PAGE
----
Stories from the field Archives - CREAWKENYA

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June 1, 2019by CREAW

Each and every Wednesday of the week Saumu Mwadime and Eunice Baya sets out to traverse through the villages of Kilifi North Sub-County with a mission to hold conversations with the communities and get an in-depth understanding into the issues that bedevils communal coexistence; of core concern to them is gender based violence which has a damaging impact on the education of many girls around Kilifi County. 



February 7, 2019by CREAW0

“I had a vision to be a member of the County Assembly of Meru not because of the money but because I had mission to take the women agenda forward.”
These are the words of Lucy Mukaria the chairperson of the Meru Women Legislative Association (MEWOLA) who believes that leadership is about goals and the ideals of the community. She says that despite the societal barriers, women must rise up and take up leadership positions; be it elective or appointive.

As a young widow, she deserted her in laws and matrimonial properties taken away and left without any support. She was left without a penny to fend for her three children. What was so agonising to her was the cultural stigmatisation that widows went through in the village; they are taken as outcasts.
“When I started living as a single woman and with no much support, the thought of the other widows crossed my mind. What about the single mothers that were not working? What about women in the community whose lands are taken away by the elders or clan and never made to be part of the decision regarding the community or their families? I asked myself why women aren’t getting opportunities like men? ” She explains while noting that the disparities are as a result of the imbalanced power relations.

In Meru County where Mukaria ails from, women are disadvantaged when it comes to land ownership. This is despite the progressive and robust legal frameworks on land ownership in Kenya; a clear indication on the of the non-balanced power dynamics and cultural inequality when it comes to land allocations between men and women. This inequalities are also transited to the political governance even at the village level up to the highest governance levels.
“These experiences however put me at a better place in understanding the challenges women go through. All these are not ‘women issues’ but societal issues,” she says.
For Mukaria, the Constitution of Kenya 2010 was a game changer towards the right direction. Its provisions on the two-thirds gender principle was a step forward in pushing the equality agenda which for a long time has been underpinned by patriarchal systems where political engagement has for a long time been dominated by men.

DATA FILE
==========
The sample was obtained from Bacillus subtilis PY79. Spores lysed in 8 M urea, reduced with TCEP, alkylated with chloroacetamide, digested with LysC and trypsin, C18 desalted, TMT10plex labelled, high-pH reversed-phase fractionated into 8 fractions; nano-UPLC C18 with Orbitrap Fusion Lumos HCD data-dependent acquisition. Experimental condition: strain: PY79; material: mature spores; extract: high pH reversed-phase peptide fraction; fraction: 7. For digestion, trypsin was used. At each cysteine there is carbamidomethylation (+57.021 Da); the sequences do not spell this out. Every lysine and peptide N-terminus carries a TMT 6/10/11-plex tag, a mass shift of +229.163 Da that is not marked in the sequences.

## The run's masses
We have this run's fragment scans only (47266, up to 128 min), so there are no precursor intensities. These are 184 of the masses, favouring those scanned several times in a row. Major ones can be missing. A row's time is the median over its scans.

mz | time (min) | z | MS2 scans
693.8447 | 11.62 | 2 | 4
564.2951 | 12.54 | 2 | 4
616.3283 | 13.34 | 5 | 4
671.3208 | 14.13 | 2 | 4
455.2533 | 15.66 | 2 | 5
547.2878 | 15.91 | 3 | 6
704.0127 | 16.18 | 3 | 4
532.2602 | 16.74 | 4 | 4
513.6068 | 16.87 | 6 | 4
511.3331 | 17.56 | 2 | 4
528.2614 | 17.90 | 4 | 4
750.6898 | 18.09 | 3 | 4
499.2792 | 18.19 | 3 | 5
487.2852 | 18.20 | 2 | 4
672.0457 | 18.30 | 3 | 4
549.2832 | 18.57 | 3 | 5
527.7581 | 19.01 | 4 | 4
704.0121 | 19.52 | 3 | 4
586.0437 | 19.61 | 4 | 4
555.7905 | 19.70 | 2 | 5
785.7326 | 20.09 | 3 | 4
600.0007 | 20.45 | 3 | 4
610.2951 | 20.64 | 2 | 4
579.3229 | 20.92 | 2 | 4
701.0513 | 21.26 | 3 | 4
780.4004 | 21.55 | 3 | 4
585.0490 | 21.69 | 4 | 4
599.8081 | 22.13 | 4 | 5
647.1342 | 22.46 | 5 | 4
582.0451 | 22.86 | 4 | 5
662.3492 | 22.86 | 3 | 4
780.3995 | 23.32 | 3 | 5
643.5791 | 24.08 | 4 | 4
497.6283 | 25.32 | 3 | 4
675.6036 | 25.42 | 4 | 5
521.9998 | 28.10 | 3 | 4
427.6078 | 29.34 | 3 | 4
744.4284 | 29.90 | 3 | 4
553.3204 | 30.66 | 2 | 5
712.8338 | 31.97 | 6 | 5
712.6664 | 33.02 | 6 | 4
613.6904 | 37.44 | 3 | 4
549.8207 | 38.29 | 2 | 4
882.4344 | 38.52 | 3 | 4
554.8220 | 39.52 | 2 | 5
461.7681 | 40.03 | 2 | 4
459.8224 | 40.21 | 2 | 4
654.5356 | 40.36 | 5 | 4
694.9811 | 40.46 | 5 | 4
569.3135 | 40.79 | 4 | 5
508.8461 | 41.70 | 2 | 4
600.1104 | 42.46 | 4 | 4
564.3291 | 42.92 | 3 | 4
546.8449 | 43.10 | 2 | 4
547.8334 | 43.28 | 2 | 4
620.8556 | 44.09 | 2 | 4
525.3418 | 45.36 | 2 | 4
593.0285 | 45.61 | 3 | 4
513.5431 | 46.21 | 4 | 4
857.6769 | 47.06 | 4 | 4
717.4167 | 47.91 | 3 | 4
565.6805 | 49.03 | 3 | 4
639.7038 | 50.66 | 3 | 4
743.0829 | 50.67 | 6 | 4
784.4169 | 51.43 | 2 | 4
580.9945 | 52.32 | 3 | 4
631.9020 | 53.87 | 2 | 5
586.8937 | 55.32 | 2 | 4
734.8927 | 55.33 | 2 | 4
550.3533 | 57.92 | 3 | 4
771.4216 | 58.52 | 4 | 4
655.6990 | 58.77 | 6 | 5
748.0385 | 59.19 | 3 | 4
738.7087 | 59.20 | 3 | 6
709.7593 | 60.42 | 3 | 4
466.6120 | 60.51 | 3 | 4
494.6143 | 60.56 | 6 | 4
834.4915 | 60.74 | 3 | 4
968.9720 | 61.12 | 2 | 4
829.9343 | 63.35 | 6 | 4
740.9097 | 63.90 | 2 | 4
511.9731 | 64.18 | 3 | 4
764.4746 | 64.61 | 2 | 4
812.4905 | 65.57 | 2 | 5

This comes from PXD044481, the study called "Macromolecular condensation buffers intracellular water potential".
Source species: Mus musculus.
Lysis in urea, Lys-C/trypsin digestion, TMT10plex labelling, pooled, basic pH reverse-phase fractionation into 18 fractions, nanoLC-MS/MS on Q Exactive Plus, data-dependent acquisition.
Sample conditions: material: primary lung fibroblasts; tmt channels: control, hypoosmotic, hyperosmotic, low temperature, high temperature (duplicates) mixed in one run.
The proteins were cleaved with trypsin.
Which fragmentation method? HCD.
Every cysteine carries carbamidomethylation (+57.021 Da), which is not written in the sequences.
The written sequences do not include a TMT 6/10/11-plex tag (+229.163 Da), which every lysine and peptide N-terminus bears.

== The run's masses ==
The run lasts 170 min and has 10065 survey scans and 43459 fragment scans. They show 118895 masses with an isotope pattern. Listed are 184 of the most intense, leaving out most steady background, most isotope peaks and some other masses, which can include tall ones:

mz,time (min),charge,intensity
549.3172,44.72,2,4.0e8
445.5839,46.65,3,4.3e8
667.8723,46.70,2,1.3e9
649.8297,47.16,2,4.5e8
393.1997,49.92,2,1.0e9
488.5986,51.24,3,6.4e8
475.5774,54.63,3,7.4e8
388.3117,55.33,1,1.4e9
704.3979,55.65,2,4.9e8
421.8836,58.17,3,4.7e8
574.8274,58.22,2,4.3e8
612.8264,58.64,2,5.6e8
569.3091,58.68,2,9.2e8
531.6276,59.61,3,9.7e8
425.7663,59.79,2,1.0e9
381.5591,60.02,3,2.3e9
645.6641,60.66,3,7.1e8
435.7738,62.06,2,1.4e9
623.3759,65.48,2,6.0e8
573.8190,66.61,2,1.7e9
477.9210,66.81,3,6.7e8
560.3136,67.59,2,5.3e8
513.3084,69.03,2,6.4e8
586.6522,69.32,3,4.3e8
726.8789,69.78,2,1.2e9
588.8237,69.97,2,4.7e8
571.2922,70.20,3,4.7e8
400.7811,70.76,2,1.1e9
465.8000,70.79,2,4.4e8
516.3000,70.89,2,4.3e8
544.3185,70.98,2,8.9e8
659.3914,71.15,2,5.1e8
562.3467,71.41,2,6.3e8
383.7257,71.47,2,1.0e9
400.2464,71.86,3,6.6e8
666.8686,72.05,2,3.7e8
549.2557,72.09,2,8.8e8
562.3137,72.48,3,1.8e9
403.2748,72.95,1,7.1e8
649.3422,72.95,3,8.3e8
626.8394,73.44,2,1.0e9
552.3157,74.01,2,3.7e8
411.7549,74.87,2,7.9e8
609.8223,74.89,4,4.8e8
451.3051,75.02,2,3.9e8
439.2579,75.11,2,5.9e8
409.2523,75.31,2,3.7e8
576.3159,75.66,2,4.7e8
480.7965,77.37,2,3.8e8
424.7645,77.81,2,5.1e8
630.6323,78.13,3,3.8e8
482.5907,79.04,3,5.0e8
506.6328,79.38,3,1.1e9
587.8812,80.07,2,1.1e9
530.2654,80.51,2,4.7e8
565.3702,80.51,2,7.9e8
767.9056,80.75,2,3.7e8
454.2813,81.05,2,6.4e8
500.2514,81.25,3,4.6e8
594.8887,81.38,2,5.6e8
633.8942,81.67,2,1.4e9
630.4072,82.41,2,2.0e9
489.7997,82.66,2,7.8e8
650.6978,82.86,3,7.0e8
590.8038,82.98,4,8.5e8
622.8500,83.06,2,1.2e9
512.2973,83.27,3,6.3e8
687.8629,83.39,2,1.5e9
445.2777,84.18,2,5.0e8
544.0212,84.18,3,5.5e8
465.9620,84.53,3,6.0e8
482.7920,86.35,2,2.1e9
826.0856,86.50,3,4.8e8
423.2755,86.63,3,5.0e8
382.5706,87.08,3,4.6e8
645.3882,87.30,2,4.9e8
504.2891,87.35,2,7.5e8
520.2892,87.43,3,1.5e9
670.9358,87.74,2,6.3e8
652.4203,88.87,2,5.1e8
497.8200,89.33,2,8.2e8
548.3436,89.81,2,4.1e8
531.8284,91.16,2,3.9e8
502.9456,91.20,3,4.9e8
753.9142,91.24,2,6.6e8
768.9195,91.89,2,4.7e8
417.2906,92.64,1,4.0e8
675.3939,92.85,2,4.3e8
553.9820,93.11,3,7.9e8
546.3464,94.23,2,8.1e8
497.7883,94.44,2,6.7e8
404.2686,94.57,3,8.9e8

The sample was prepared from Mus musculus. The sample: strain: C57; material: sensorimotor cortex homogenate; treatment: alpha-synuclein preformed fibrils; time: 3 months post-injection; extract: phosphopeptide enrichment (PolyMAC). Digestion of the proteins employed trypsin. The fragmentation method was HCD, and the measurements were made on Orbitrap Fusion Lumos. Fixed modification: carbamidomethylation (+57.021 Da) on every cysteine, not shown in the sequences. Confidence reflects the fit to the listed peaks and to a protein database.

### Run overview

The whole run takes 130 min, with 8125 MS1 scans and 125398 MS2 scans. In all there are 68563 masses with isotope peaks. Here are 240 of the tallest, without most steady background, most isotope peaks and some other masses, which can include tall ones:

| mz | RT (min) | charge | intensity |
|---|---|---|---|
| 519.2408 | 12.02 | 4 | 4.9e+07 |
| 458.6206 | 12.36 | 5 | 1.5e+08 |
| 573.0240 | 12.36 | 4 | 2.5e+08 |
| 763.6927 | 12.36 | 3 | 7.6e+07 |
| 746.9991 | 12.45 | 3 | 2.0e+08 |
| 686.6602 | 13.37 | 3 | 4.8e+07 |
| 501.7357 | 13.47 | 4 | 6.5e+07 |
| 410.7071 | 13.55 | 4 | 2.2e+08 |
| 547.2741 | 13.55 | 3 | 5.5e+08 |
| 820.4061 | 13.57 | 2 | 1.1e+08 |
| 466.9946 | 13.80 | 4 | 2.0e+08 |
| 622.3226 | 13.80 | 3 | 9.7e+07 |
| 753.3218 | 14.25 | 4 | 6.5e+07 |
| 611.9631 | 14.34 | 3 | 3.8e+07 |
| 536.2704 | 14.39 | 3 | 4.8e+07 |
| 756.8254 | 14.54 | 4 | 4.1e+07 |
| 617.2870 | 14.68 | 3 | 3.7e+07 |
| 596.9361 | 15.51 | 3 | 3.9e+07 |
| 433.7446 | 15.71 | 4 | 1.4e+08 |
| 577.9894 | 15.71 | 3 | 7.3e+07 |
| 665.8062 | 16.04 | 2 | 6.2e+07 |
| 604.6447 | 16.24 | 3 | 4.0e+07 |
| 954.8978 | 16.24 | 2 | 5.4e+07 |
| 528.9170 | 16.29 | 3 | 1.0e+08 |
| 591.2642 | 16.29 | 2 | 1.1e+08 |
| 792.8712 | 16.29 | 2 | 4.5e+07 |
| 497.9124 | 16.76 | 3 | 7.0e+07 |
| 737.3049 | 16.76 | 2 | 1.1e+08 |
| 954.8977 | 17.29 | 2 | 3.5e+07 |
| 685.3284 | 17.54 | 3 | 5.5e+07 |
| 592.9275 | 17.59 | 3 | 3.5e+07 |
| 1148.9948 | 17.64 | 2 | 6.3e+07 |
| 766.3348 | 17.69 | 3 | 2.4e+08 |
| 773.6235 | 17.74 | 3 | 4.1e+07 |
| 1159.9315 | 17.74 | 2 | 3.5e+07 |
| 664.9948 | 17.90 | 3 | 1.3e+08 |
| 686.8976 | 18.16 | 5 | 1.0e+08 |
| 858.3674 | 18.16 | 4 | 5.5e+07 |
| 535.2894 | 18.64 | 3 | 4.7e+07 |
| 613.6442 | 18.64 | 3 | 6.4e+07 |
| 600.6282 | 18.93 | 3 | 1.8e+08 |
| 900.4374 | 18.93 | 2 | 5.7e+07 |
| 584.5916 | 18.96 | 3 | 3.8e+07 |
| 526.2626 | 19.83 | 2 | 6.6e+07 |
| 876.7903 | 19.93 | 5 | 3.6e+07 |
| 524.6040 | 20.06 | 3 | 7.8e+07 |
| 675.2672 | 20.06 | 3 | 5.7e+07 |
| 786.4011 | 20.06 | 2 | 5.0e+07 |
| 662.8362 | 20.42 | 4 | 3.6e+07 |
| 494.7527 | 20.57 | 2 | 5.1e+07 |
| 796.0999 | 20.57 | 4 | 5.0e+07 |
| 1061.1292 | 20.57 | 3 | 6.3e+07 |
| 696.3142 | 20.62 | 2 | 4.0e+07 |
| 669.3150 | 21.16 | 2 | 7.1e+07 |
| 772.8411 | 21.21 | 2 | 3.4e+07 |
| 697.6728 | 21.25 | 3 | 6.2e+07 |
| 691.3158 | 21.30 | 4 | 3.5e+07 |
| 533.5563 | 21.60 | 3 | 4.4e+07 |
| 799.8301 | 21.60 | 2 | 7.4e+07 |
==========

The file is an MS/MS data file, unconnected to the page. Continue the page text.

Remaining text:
Her leadership journey has been on the glimmer for decades; she started off her career in the civil society but the climax she says is when she got involved in the The Katiba Sasa! Campaign during the clamour for the CoK 2010. The campaign advocated for the speedy enactment of the constitution to ensure a free governance space. This placed her at a position to engage with the governance system and penetrate through the party structure.
As a figure that was now well known and recognised in the civil society as well as the grassroots political arenas, she got elected to be the Councillor of the then Meru Municipal Council in the old constitutional order.
“I made a name out of the campaigns. I was known for social justice but I wanted more than just the connotation of ‘flower girls’ for women leaders. Coming into the County Assembly of Meru in 2017, she galvanised the support of other 23 women to form a caucus that would ensure that the operations and policies enacted by the County Assembly are engendered,” says Mukaria.
She adds: “As women we must know how to manoeuvre through political spaces, for me one of the best strategy I ever made in during the 2017 general elections was to align myself with a political party. I got to understand what how the political party systems work. I made male politicians my alias and even though I lost in the elections, I was specially elected to sit at the Assembly based on my track record.”
With the technical support from CREAW through the Wajibu Wetu project, Mukaria and other female MCAs under the banner of the MEWOLA developed a Strategic Plan with an aim to champion and advocate for gender sensitive policies at the county level.
Through the MEWOLA, the MCAs will continuously advocate for stronger women movements to champion for equality in development processes
 
 



January 30, 2019by CREAW0

A 30 kilometers journey from Kilifi town leads us to Chasimba in Chonyi, one of the six Sub-Counties haboured within the oceanic County of Kilifi. It is about midday and the sun is warming up to usher us into a rather cool and conversational afternoon.
Over the roads, the greenery sight of maize plantations and the swaying palm trees that invokes the serendipity of freshness and harmony welcomes us to a village that has long reconciled with a past filled with crime.
Incidences of GBV